In order to check that the user mode network is working, you can ping the address and verify that you got an address in the range 10.0.2.x from the QEMU virtual DHCP server.

Note that ping is not supported reliably to the internet as it would require root priviledges. It means you can only ping the local router (

When using the built-in TFTP server, the router is also the TFTP server.

When using the `-redir' option, TCP or UDP connections can be redirected from the host to the guest. It allows for example to redirect X11, telnet or SSH connections.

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3.7.4 Connecting VLANs between QEMU instances

Using the `-net socket' option, it is possible to make VLANs that span several QEMU instances. See Invocation to have a basic example.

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3.8 Direct Linux Boot

This section explains how to launch a Linux kernel inside QEMU without having to make a full bootable image. It is very useful for fast Linux kernel testing.

The syntax is:

qemu -kernel arch/i386/boot/bzImage -hda root-2.4.20.img -append "root=/dev/hda"

Use `-kernel' to provide the Linux kernel image and `-append' to give the kernel command line arguments. The `-initrd' option can be used to provide an INITRD image.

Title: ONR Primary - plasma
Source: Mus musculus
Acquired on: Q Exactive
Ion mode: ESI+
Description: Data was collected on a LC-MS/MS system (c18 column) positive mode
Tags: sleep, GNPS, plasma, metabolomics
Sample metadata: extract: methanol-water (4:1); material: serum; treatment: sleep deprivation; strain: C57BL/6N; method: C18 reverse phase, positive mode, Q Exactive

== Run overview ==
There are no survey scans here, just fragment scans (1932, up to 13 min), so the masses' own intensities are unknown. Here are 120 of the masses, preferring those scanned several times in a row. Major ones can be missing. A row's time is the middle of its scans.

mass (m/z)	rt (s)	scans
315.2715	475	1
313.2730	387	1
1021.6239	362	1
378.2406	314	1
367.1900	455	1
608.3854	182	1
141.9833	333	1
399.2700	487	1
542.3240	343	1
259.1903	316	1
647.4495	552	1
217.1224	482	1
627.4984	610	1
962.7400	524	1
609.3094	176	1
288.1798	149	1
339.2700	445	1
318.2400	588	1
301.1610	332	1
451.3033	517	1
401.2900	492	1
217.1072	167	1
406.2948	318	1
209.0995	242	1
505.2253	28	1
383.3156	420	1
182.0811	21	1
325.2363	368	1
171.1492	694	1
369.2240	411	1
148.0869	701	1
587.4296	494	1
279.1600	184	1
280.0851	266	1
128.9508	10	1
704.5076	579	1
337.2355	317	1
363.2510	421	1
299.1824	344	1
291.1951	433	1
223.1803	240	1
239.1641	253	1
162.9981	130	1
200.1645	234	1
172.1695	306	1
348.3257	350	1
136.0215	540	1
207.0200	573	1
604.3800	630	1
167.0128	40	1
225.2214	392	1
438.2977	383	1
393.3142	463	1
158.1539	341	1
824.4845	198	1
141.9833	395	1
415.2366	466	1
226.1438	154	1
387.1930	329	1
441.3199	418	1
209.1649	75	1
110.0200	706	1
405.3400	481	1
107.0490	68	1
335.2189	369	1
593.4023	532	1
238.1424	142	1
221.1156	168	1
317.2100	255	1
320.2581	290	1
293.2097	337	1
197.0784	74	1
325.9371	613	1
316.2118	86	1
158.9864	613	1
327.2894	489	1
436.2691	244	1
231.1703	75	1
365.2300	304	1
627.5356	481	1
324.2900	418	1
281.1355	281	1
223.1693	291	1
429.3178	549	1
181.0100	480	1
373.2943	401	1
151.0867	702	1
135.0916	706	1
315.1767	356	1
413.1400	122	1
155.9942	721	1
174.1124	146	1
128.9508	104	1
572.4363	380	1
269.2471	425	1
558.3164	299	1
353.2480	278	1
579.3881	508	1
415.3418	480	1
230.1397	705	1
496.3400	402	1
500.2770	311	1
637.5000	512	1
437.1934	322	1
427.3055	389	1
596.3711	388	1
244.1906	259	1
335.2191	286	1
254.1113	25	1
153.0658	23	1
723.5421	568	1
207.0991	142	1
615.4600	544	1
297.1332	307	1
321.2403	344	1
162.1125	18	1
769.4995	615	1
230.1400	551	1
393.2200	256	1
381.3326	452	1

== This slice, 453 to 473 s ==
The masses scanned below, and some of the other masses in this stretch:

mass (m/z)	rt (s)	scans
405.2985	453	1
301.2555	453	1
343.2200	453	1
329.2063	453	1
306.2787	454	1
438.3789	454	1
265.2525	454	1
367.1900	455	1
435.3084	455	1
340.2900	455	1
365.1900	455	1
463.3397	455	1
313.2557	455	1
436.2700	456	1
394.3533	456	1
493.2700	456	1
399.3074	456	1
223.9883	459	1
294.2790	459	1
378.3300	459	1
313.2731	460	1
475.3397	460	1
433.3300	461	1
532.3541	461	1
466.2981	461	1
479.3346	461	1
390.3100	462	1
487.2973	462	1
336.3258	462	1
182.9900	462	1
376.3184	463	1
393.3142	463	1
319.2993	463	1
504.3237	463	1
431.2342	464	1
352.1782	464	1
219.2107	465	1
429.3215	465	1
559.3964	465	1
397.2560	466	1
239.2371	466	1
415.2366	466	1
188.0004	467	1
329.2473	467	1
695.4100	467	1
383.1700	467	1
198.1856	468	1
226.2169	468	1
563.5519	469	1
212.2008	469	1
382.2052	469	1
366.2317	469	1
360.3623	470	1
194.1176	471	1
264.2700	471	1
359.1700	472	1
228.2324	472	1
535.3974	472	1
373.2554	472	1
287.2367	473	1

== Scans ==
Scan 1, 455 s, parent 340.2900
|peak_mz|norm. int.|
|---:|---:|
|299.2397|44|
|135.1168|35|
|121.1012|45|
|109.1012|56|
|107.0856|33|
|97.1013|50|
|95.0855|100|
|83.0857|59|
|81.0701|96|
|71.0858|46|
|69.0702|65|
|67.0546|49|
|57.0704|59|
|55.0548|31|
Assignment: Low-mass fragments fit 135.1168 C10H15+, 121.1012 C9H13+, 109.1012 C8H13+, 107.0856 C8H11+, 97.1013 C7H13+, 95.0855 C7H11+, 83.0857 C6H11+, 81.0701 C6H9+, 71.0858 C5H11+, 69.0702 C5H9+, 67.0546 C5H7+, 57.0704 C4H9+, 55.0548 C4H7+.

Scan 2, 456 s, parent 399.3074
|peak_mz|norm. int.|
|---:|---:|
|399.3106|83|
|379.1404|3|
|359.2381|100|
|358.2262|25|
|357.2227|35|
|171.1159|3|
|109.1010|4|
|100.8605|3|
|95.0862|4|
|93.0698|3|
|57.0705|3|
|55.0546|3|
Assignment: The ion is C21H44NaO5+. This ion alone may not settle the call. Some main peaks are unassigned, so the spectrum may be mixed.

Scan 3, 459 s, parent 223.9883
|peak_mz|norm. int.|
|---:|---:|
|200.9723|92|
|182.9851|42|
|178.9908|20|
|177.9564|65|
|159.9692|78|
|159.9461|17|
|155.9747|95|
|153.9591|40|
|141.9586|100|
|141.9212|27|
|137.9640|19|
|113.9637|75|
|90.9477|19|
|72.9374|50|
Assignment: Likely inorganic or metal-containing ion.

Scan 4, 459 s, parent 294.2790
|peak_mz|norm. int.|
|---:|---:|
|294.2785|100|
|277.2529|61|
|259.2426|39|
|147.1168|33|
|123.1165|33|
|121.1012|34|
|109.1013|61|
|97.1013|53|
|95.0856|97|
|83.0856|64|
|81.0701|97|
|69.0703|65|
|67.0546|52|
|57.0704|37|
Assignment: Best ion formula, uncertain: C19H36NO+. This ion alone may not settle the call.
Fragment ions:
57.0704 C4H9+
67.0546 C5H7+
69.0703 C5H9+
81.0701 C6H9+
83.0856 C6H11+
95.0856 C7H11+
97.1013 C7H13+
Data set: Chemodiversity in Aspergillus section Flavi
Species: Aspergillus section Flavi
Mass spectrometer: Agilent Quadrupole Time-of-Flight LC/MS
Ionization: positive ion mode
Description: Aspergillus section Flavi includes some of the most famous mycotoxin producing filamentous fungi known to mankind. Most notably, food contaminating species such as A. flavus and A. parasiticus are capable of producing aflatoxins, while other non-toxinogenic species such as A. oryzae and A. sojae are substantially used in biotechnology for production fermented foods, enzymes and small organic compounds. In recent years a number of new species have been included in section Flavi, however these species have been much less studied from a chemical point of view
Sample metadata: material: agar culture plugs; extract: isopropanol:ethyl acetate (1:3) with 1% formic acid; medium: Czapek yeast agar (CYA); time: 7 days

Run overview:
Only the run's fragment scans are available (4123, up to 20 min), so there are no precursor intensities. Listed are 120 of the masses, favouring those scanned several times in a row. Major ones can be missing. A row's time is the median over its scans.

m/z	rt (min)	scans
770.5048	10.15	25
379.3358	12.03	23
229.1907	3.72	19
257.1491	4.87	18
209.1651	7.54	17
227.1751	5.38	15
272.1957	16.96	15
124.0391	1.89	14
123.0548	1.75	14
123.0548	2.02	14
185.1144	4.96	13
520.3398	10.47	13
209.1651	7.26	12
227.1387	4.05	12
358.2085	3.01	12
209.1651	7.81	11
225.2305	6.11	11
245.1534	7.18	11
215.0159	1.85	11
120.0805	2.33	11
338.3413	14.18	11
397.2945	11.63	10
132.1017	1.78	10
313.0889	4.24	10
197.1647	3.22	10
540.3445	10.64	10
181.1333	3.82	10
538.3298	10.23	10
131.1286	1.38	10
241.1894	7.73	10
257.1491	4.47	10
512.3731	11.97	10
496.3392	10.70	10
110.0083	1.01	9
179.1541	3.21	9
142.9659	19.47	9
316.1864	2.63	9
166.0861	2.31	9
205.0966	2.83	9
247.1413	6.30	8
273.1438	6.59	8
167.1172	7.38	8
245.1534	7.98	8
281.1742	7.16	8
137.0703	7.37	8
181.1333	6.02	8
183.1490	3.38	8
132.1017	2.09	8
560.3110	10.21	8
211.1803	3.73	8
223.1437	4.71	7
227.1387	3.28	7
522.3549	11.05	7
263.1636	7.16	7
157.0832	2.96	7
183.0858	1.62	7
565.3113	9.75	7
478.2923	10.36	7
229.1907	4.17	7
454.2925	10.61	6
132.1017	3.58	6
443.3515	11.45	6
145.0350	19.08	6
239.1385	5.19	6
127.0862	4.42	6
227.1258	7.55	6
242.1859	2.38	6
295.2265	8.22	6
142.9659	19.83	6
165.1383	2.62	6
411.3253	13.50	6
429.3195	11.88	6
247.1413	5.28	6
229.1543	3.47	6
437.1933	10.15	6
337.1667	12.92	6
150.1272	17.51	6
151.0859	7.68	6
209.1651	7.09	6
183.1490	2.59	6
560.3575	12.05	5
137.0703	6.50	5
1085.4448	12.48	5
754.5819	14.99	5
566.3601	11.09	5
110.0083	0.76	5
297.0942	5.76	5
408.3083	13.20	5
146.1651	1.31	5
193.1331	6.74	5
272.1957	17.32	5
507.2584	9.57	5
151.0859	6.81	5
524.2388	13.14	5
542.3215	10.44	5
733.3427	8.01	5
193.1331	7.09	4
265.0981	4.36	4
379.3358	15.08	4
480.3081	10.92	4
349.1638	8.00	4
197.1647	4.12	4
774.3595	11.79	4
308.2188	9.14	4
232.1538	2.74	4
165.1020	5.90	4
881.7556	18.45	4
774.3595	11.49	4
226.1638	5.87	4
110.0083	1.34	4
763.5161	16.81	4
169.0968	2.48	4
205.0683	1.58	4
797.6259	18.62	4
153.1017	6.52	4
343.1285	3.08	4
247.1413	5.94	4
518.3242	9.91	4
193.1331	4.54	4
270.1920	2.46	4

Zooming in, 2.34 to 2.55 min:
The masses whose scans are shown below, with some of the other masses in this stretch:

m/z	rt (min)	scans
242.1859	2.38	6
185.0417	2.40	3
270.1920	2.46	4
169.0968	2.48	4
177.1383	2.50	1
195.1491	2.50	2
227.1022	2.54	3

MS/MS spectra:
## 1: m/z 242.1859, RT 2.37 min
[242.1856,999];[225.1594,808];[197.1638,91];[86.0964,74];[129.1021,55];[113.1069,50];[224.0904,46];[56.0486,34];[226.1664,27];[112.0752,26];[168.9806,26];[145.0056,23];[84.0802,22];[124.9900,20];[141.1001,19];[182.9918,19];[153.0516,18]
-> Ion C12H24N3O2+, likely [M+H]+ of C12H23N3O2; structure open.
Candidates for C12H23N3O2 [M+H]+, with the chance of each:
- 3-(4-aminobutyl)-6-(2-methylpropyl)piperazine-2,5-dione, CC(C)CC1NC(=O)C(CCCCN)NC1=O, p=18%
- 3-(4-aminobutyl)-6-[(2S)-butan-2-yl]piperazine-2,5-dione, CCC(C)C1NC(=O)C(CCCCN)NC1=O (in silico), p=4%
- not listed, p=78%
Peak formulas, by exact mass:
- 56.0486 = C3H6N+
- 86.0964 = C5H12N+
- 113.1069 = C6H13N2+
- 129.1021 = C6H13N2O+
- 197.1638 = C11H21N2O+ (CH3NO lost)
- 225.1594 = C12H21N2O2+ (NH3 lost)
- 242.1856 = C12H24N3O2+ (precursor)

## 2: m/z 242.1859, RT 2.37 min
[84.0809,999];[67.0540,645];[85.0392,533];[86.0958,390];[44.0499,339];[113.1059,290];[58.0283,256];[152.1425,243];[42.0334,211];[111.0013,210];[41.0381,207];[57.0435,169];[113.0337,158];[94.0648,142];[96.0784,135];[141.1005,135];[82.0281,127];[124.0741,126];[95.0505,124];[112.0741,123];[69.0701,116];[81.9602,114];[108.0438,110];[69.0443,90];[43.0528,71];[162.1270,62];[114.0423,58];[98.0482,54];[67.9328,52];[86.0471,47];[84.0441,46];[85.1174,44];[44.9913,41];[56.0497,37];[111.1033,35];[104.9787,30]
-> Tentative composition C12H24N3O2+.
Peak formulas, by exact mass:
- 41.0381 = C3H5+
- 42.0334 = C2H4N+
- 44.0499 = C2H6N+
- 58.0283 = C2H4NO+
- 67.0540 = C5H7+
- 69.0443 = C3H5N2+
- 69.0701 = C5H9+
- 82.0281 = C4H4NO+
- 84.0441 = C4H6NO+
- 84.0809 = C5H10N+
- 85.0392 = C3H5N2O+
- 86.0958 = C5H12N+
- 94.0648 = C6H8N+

When using the direct Linux boot, a disk image for the first hard disk `hda' is required because its boot sector is used to launch the Linux kernel.

If you do not need graphical output, you can disable it and redirect the virtual serial port and the QEMU monitor to the console with the `-nographic' option. The typical command line is:

qemu -kernel arch/i386/boot/bzImage -hda root-2.4.20.img \
     -append "root=/dev/hda console=ttyS0" -nographic

Use Ctrl-a c to switch between the serial console and the monitor (see section Keys).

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3.9 USB emulation

QEMU emulates a PCI UHCI USB controller. You can virtually plug virtual USB devices or real host USB devices (experimental, works only on Linux hosts). Qemu will automatically create and connect virtual USB hubs as necessary to connect multiple USB devices.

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3.9.1 Connecting USB devices

USB devices can be connected with the `-usbdevice' commandline option or the usb_add monitor command. Available devices are:


Virtual Mouse. This will override the PS/2 mouse emulation when activated.


Pointer device that uses absolute coordinates (like a touchscreen). This means qemu is able to report the mouse position without having to grab the mouse. Also overrides the PS/2 mouse emulation when activated.